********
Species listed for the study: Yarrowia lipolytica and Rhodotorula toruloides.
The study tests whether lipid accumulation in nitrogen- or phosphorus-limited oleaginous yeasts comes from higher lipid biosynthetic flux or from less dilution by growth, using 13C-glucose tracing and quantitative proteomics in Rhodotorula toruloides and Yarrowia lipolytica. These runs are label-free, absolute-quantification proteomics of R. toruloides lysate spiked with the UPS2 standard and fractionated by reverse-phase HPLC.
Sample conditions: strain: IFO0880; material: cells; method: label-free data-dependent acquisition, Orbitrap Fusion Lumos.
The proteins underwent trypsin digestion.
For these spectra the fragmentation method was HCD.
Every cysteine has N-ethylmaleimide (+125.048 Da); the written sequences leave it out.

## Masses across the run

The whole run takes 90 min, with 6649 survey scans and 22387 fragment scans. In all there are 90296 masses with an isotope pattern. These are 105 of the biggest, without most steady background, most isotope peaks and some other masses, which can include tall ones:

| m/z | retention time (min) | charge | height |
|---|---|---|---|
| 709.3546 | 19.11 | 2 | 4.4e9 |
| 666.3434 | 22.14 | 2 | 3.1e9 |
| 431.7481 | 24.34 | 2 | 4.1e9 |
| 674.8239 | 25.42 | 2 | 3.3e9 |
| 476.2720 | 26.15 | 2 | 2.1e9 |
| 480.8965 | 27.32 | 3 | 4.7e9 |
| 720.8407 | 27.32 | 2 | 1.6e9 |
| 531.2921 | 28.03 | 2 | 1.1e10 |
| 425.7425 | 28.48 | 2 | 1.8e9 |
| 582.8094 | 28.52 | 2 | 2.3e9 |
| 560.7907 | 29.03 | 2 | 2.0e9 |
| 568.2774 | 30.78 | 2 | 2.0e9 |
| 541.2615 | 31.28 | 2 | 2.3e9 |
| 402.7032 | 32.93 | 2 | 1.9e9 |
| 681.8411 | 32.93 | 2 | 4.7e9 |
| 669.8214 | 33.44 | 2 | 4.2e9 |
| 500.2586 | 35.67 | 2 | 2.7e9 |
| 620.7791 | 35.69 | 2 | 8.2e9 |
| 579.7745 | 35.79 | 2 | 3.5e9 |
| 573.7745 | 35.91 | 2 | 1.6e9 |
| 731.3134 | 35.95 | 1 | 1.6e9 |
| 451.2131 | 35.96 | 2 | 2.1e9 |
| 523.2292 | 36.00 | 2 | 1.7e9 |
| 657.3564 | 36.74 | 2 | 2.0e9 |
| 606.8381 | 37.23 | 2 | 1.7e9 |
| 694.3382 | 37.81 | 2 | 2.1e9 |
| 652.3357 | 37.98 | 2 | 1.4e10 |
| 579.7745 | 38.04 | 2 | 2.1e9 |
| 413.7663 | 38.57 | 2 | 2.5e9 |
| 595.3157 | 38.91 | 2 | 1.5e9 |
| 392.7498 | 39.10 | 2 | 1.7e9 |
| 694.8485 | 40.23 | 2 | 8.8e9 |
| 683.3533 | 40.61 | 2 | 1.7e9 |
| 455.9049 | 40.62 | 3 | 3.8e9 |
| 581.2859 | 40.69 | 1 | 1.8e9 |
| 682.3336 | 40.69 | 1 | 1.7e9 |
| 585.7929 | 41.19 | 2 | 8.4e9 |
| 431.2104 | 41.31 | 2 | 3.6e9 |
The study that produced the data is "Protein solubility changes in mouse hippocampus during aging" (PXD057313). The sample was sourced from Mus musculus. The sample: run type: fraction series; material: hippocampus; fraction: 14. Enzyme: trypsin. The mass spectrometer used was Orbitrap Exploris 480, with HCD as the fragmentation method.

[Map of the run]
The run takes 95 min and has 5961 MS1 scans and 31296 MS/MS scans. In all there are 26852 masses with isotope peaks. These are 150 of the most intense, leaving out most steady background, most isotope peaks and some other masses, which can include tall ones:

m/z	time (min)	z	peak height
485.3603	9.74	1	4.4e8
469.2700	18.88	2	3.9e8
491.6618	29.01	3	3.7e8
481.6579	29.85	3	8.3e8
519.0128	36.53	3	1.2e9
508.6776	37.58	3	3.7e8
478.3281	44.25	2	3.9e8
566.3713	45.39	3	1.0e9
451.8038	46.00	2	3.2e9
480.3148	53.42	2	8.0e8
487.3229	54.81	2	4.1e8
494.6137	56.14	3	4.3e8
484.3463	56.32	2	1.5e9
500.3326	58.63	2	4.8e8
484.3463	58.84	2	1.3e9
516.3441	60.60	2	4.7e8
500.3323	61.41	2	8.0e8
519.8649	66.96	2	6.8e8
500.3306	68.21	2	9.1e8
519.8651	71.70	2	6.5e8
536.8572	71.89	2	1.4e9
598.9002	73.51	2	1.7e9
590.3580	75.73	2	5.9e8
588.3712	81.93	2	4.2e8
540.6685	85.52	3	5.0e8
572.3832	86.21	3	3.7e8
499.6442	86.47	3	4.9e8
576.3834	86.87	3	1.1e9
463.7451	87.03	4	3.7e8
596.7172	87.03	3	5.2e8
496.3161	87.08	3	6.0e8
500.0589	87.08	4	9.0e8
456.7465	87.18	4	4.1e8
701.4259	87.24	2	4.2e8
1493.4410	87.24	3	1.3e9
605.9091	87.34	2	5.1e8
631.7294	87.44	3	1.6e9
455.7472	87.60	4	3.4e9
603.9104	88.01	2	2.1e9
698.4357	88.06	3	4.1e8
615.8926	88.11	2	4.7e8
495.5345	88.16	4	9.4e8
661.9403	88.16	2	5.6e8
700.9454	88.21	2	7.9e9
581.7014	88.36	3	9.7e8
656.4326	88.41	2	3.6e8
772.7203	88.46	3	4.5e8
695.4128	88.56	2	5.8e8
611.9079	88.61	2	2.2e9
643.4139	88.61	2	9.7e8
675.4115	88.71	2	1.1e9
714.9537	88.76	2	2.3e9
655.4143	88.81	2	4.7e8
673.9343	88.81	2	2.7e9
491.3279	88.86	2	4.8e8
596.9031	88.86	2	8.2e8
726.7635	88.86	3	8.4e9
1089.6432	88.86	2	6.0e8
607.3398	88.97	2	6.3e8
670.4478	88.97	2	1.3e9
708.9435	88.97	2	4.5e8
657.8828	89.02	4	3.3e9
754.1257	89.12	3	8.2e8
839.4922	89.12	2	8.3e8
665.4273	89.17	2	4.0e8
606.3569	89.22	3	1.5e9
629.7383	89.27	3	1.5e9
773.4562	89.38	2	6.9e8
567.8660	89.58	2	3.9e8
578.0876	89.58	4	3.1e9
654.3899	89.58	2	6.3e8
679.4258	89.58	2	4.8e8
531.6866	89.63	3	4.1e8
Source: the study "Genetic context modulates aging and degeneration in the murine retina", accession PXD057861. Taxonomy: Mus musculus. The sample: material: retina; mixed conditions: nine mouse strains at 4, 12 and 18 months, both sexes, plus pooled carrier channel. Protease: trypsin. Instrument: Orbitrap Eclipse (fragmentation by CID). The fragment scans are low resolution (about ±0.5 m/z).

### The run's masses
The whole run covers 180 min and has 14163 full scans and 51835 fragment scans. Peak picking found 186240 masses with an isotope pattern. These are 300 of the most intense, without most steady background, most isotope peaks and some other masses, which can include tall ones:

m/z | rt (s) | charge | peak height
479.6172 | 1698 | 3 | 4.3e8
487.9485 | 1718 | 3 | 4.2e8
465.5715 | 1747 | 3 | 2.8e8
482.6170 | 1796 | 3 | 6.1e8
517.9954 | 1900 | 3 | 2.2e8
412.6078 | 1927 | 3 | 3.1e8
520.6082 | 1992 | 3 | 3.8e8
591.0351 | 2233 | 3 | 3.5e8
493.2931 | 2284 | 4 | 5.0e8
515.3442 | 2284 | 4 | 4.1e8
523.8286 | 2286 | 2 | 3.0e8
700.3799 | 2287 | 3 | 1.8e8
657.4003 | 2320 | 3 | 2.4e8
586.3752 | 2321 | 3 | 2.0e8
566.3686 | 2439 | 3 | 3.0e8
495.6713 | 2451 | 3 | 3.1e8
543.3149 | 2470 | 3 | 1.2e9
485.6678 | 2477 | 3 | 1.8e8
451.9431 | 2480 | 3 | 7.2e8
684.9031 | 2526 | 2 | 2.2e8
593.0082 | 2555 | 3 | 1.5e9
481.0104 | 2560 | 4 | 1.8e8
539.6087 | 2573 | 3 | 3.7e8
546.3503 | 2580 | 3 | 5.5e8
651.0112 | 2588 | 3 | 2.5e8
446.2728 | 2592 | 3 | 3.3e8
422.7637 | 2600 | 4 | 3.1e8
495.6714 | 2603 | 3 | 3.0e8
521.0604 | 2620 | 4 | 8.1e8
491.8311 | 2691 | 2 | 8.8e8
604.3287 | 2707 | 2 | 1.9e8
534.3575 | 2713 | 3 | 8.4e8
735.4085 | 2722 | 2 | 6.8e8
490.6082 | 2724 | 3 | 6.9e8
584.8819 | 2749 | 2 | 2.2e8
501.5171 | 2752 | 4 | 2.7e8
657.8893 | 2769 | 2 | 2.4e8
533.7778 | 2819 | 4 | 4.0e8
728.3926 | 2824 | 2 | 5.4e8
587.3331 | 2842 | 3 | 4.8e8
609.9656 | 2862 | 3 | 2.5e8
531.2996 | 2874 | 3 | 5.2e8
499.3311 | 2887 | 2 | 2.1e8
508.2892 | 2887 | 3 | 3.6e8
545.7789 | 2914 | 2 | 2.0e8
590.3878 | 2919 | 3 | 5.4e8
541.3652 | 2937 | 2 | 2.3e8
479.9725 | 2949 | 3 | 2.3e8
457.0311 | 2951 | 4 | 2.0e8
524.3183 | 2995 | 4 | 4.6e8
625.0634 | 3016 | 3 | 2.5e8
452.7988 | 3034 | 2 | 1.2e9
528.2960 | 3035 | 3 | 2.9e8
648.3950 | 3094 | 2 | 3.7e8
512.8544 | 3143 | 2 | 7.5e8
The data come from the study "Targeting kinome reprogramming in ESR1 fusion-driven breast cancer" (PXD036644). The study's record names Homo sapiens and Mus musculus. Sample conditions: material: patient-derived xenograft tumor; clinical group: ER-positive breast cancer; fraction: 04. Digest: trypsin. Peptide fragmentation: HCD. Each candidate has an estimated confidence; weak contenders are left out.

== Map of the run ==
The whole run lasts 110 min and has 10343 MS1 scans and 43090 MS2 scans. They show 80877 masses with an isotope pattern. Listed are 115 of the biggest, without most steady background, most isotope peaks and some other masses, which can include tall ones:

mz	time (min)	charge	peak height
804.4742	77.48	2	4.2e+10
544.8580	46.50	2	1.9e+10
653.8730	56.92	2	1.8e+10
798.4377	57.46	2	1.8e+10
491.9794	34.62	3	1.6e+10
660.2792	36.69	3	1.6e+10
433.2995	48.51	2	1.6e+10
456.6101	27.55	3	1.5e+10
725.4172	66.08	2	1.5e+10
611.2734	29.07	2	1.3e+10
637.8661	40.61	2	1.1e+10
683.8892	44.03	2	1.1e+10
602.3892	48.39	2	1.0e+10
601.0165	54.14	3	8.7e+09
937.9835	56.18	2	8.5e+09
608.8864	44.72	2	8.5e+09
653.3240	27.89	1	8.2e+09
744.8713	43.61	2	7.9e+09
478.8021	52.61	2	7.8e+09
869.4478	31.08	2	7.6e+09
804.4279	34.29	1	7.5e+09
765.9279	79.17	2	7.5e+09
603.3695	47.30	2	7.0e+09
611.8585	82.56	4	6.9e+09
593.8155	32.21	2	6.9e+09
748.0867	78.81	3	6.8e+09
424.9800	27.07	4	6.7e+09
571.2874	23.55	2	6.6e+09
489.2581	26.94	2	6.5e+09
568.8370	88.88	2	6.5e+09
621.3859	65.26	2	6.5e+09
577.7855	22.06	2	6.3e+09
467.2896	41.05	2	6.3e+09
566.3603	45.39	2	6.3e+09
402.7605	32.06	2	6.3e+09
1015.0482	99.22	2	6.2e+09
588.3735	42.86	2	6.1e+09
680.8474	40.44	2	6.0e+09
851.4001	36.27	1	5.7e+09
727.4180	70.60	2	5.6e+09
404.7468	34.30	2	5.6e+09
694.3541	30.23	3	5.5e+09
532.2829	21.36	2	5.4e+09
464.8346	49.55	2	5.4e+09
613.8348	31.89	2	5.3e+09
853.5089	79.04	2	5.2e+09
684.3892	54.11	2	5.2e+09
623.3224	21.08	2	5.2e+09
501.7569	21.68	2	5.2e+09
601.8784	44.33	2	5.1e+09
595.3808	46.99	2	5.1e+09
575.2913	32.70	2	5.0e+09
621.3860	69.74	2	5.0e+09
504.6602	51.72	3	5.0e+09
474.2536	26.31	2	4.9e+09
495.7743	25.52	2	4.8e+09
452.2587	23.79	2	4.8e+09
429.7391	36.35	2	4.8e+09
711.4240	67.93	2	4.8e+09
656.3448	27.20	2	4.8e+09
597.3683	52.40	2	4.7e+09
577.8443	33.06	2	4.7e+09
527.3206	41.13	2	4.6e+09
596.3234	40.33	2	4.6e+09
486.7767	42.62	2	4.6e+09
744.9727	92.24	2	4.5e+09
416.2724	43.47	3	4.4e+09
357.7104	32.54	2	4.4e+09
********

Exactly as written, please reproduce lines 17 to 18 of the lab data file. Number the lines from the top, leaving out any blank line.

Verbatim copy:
| 720.8407 | 27.32 | 2 | 1.6e9 |
| 531.2921 | 28.03 | 2 | 1.1e10 |